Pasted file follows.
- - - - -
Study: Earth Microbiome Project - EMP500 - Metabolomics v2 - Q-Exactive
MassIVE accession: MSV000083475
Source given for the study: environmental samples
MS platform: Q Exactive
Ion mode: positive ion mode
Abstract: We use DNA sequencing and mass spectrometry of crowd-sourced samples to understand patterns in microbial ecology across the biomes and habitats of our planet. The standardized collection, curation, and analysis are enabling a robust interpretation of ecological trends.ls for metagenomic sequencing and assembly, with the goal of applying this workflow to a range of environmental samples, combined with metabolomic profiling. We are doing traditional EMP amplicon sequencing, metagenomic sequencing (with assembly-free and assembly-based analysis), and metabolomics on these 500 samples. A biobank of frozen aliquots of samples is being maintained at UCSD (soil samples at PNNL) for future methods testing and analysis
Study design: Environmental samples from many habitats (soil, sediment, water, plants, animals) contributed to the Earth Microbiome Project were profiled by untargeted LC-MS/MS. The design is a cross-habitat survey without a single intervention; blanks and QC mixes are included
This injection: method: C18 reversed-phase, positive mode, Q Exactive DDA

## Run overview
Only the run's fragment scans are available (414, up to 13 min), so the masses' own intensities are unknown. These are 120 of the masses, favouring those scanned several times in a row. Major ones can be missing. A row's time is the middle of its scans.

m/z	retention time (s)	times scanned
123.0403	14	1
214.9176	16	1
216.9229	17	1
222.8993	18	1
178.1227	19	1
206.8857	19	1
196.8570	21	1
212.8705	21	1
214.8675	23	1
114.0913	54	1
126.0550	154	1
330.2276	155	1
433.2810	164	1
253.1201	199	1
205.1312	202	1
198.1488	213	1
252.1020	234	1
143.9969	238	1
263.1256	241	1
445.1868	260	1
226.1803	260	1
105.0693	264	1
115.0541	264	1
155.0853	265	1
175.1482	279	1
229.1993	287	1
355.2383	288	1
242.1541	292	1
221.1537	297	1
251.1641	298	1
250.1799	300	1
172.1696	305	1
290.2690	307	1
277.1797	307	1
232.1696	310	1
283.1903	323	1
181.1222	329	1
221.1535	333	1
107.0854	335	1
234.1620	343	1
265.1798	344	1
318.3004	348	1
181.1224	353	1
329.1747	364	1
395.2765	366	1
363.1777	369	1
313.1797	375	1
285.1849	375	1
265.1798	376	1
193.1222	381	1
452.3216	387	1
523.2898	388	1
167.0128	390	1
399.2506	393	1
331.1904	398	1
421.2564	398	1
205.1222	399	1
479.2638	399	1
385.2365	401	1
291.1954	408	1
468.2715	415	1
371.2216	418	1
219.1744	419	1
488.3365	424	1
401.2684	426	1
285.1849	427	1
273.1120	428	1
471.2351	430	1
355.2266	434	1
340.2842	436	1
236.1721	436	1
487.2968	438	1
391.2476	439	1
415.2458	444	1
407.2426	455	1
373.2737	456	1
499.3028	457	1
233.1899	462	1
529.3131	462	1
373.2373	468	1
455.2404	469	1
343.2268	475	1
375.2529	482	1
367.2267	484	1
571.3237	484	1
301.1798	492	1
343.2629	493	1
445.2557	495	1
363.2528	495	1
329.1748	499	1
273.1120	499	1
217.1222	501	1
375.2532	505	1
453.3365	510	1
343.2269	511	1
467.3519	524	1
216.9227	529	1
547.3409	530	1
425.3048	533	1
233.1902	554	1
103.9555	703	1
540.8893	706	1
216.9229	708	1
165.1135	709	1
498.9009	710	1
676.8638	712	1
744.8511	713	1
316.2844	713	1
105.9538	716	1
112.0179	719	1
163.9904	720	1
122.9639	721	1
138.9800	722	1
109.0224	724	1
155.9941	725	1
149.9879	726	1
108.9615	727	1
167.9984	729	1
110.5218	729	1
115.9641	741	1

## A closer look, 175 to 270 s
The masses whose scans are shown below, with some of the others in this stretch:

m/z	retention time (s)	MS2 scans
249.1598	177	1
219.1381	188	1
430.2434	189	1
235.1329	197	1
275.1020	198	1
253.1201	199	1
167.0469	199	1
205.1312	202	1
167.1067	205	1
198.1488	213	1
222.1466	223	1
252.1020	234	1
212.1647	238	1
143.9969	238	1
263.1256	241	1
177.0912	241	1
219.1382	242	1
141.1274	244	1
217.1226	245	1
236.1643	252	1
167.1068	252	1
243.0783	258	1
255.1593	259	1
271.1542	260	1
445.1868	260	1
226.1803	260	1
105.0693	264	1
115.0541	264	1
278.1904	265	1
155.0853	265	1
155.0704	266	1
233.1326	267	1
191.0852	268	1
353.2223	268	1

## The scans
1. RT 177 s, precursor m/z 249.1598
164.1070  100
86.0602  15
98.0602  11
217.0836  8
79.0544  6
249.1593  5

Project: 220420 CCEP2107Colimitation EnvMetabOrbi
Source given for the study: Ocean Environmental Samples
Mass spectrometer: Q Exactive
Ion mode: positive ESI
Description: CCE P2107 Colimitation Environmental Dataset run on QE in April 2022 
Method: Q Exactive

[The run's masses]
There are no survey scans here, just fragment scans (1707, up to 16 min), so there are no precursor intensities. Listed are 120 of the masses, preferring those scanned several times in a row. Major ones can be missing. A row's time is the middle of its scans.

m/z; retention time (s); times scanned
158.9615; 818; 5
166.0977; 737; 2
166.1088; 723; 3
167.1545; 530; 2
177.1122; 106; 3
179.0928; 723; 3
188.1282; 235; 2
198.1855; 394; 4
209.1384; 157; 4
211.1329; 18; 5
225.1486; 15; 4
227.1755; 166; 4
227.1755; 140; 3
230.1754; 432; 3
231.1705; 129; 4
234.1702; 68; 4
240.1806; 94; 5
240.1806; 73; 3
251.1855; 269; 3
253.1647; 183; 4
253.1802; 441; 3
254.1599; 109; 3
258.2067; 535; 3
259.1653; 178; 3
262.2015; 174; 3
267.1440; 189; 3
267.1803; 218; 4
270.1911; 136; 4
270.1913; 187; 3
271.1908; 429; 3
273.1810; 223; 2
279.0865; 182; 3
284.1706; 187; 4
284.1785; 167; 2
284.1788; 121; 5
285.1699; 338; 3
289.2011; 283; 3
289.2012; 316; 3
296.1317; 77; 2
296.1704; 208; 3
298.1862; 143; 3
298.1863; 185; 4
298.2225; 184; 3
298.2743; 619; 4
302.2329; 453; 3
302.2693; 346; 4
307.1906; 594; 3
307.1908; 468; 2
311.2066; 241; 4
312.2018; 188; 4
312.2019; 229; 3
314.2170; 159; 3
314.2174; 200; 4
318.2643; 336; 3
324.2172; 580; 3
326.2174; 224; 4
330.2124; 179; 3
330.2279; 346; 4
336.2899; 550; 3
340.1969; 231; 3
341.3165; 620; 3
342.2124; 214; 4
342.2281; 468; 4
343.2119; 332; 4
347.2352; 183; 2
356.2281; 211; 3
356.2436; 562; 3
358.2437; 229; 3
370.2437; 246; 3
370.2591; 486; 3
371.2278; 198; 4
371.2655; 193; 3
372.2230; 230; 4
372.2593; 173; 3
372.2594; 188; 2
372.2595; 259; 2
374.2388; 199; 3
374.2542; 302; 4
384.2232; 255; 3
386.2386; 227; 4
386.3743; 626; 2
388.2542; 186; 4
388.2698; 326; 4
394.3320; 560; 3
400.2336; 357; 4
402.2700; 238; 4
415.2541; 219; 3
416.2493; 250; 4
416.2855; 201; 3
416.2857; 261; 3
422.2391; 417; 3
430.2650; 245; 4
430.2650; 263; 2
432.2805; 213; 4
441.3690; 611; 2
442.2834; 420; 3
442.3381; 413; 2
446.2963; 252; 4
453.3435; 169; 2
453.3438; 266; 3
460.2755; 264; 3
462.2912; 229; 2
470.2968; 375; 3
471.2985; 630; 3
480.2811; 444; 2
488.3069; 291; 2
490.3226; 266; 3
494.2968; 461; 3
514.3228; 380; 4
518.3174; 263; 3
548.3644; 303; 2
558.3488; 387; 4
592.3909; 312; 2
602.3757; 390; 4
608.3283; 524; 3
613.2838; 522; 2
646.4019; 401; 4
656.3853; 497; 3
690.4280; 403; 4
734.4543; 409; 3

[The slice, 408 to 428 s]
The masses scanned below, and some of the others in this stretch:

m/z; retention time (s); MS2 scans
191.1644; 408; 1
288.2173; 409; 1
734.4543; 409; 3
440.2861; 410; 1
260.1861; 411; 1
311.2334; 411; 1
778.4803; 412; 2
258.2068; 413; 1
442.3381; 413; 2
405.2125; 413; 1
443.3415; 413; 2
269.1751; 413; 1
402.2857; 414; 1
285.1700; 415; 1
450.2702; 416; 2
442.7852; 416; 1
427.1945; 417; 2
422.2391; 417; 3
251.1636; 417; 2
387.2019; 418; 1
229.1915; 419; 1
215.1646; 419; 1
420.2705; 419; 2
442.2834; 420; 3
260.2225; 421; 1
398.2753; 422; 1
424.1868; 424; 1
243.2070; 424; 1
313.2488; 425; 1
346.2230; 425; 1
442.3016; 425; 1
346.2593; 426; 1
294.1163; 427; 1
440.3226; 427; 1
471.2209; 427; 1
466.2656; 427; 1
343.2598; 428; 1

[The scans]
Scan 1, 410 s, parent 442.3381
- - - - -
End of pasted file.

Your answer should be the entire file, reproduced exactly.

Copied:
Study: Earth Microbiome Project - EMP500 - Metabolomics v2 - Q-Exactive
MassIVE accession: MSV000083475
Source given for the study: environmental samples
MS platform: Q Exactive
Ion mode: positive ion mode
Abstract: We use DNA sequencing and mass spectrometry of crowd-sourced samples to understand patterns in microbial ecology across the biomes and habitats of our planet. The standardized collection, curation, and analysis are enabling a robust interpretation of ecological trends.ls for metagenomic sequencing and assembly, with the goal of applying this workflow to a range of environmental samples, combined with metabolomic profiling. We are doing traditional EMP amplicon sequencing, metagenomic sequencing (with assembly-free and assembly-based analysis), and metabolomics on these 500 samples. A biobank of frozen aliquots of samples is being maintained at UCSD (soil samples at PNNL) for future methods testing and analysis
Study design: Environmental samples from many habitats (soil, sediment, water, plants, animals) contributed to the Earth Microbiome Project were profiled by untargeted LC-MS/MS. The design is a cross-habitat survey without a single intervention; blanks and QC mixes are included
This injection: method: C18 reversed-phase, positive mode, Q Exactive DDA

## Run overview
Only the run's fragment scans are available (414, up to 13 min), so the masses' own intensities are unknown. These are 120 of the masses, favouring those scanned several times in a row. Major ones can be missing. A row's time is the middle of its scans.

m/z	retention time (s)	times scanned
123.0403	14	1
214.9176	16	1
216.9229	17	1
222.8993	18	1
178.1227	19	1
206.8857	19	1
196.8570	21	1
212.8705	21	1
214.8675	23	1
114.0913	54	1
126.0550	154	1
330.2276	155	1
433.2810	164	1
253.1201	199	1
205.1312	202	1
198.1488	213	1
252.1020	234	1
143.9969	238	1
263.1256	241	1
445.1868	260	1
226.1803	260	1
105.0693	264	1
115.0541	264	1
155.0853	265	1
175.1482	279	1
229.1993	287	1
355.2383	288	1
242.1541	292	1
221.1537	297	1
251.1641	298	1
250.1799	300	1
172.1696	305	1
290.2690	307	1
277.1797	307	1
232.1696	310	1
283.1903	323	1
181.1222	329	1
221.1535	333	1
107.0854	335	1
234.1620	343	1
265.1798	344	1
318.3004	348	1
181.1224	353	1
329.1747	364	1
395.2765	366	1
363.1777	369	1
313.1797	375	1
285.1849	375	1
265.1798	376	1
193.1222	381	1
452.3216	387	1
523.2898	388	1
167.0128	390	1
399.2506	393	1
331.1904	398	1
421.2564	398	1
205.1222	399	1
479.2638	399	1
385.2365	401	1
291.1954	408	1
468.2715	415	1
371.2216	418	1
219.1744	419	1
488.3365	424	1
401.2684	426	1
285.1849	427	1
273.1120	428	1
471.2351	430	1
355.2266	434	1
340.2842	436	1
236.1721	436	1
487.2968	438	1
391.2476	439	1
415.2458	444	1
407.2426	455	1
373.2737	456	1
499.3028	457	1
233.1899	462	1
529.3131	462	1
373.2373	468	1
455.2404	469	1
343.2268	475	1
375.2529	482	1
367.2267	484	1
571.3237	484	1
301.1798	492	1
343.2629	493	1
445.2557	495	1
363.2528	495	1
329.1748	499	1
273.1120	499	1
217.1222	501	1
375.2532	505	1
453.3365	510	1
343.2269	511	1
467.3519	524	1
216.9227	529	1
547.3409	530	1
425.3048	533	1
233.1902	554	1
103.9555	703	1
540.8893	706	1
216.9229	708	1
165.1135	709	1
498.9009	710	1
676.8638	712	1
744.8511	713	1
316.2844	713	1
105.9538	716	1
112.0179	719	1
163.9904	720	1
122.9639	721	1
138.9800	722	1
109.0224	724	1
155.9941	725	1
149.9879	726	1
108.9615	727	1
167.9984	729	1
110.5218	729	1
115.9641	741	1

## A closer look, 175 to 270 s
The masses whose scans are shown below, with some of the others in this stretch:

m/z	retention time (s)	MS2 scans
249.1598	177	1
219.1381	188	1
430.2434	189	1
235.1329	197	1
275.1020	198	1
253.1201	199	1
167.0469	199	1
205.1312	202	1
167.1067	205	1
198.1488	213	1
222.1466	223	1
252.1020	234	1
212.1647	238	1
143.9969	238	1
263.1256	241	1
177.0912	241	1
219.1382	242	1
141.1274	244	1
217.1226	245	1
236.1643	252	1
167.1068	252	1
243.0783	258	1
255.1593	259	1
271.1542	260	1
445.1868	260	1
226.1803	260	1
105.0693	264	1
115.0541	264	1
278.1904	265	1
155.0853	265	1
155.0704	266	1
233.1326	267	1
191.0852	268	1
353.2223	268	1

## The scans
1. RT 177 s, precursor m/z 249.1598
164.1070  100
86.0602  15
98.0602  11
217.0836  8
79.0544  6
249.1593  5

Project: 220420 CCEP2107Colimitation EnvMetabOrbi
Source given for the study: Ocean Environmental Samples
Mass spectrometer: Q Exactive
Ion mode: positive ESI
Description: CCE P2107 Colimitation Environmental Dataset run on QE in April 2022 
Method: Q Exactive

[The run's masses]
There are no survey scans here, just fragment scans (1707, up to 16 min), so there are no precursor intensities. Listed are 120 of the masses, preferring those scanned several times in a row. Major ones can be missing. A row's time is the middle of its scans.

m/z; retention time (s); times scanned
158.9615; 818; 5
166.0977; 737; 2
166.1088; 723; 3
167.1545; 530; 2
177.1122; 106; 3
179.0928; 723; 3
188.1282; 235; 2
198.1855; 394; 4
209.1384; 157; 4
211.1329; 18; 5
225.1486; 15; 4
227.1755; 166; 4
227.1755; 140; 3
230.1754; 432; 3
231.1705; 129; 4
234.1702; 68; 4
240.1806; 94; 5
240.1806; 73; 3
251.1855; 269; 3
253.1647; 183; 4
253.1802; 441; 3
254.1599; 109; 3
258.2067; 535; 3
259.1653; 178; 3
262.2015; 174; 3
267.1440; 189; 3
267.1803; 218; 4
270.1911; 136; 4
270.1913; 187; 3
271.1908; 429; 3
273.1810; 223; 2
279.0865; 182; 3
284.1706; 187; 4
284.1785; 167; 2
284.1788; 121; 5
285.1699; 338; 3
289.2011; 283; 3
289.2012; 316; 3
296.1317; 77; 2
296.1704; 208; 3
298.1862; 143; 3
298.1863; 185; 4
298.2225; 184; 3
298.2743; 619; 4
302.2329; 453; 3
302.2693; 346; 4
307.1906; 594; 3
307.1908; 468; 2
311.2066; 241; 4
312.2018; 188; 4
312.2019; 229; 3
314.2170; 159; 3
314.2174; 200; 4
318.2643; 336; 3
324.2172; 580; 3
326.2174; 224; 4
330.2124; 179; 3
330.2279; 346; 4
336.2899; 550; 3
340.1969; 231; 3
341.3165; 620; 3
342.2124; 214; 4
342.2281; 468; 4
343.2119; 332; 4
347.2352; 183; 2
356.2281; 211; 3
356.2436; 562; 3
358.2437; 229; 3
370.2437; 246; 3
370.2591; 486; 3
371.2278; 198; 4
371.2655; 193; 3
372.2230; 230; 4
372.2593; 173; 3
372.2594; 188; 2
372.2595; 259; 2
374.2388; 199; 3
374.2542; 302; 4
384.2232; 255; 3
386.2386; 227; 4
386.3743; 626; 2
388.2542; 186; 4
388.2698; 326; 4
394.3320; 560; 3
400.2336; 357; 4
402.2700; 238; 4
415.2541; 219; 3
416.2493; 250; 4
416.2855; 201; 3
416.2857; 261; 3
422.2391; 417; 3
430.2650; 245; 4
430.2650; 263; 2
432.2805; 213; 4
441.3690; 611; 2
442.2834; 420; 3
442.3381; 413; 2
446.2963; 252; 4
453.3435; 169; 2
453.3438; 266; 3
460.2755; 264; 3
462.2912; 229; 2
470.2968; 375; 3
471.2985; 630; 3
480.2811; 444; 2
488.3069; 291; 2
490.3226; 266; 3
494.2968; 461; 3
514.3228; 380; 4
518.3174; 263; 3
548.3644; 303; 2
558.3488; 387; 4
592.3909; 312; 2
602.3757; 390; 4
608.3283; 524; 3
613.2838; 522; 2
646.4019; 401; 4
656.3853; 497; 3
690.4280; 403; 4
734.4543; 409; 3

[The slice, 408 to 428 s]
The masses scanned below, and some of the others in this stretch:

m/z; retention time (s); MS2 scans
191.1644; 408; 1
288.2173; 409; 1
734.4543; 409; 3
440.2861; 410; 1
260.1861; 411; 1
311.2334; 411; 1
778.4803; 412; 2
258.2068; 413; 1
442.3381; 413; 2
405.2125; 413; 1
443.3415; 413; 2
269.1751; 413; 1
402.2857; 414; 1
285.1700; 415; 1
450.2702; 416; 2
442.7852; 416; 1
427.1945; 417; 2
422.2391; 417; 3
251.1636; 417; 2
387.2019; 418; 1
229.1915; 419; 1
215.1646; 419; 1
420.2705; 419; 2
442.2834; 420; 3
260.2225; 421; 1
398.2753; 422; 1
424.1868; 424; 1
243.2070; 424; 1
313.2488; 425; 1
346.2230; 425; 1
442.3016; 425; 1
346.2593; 426; 1
294.1163; 427; 1
440.3226; 427; 1
471.2209; 427; 1
466.2656; 427; 1
343.2598; 428; 1

[The scans]
Scan 1, 410 s, parent 442.3381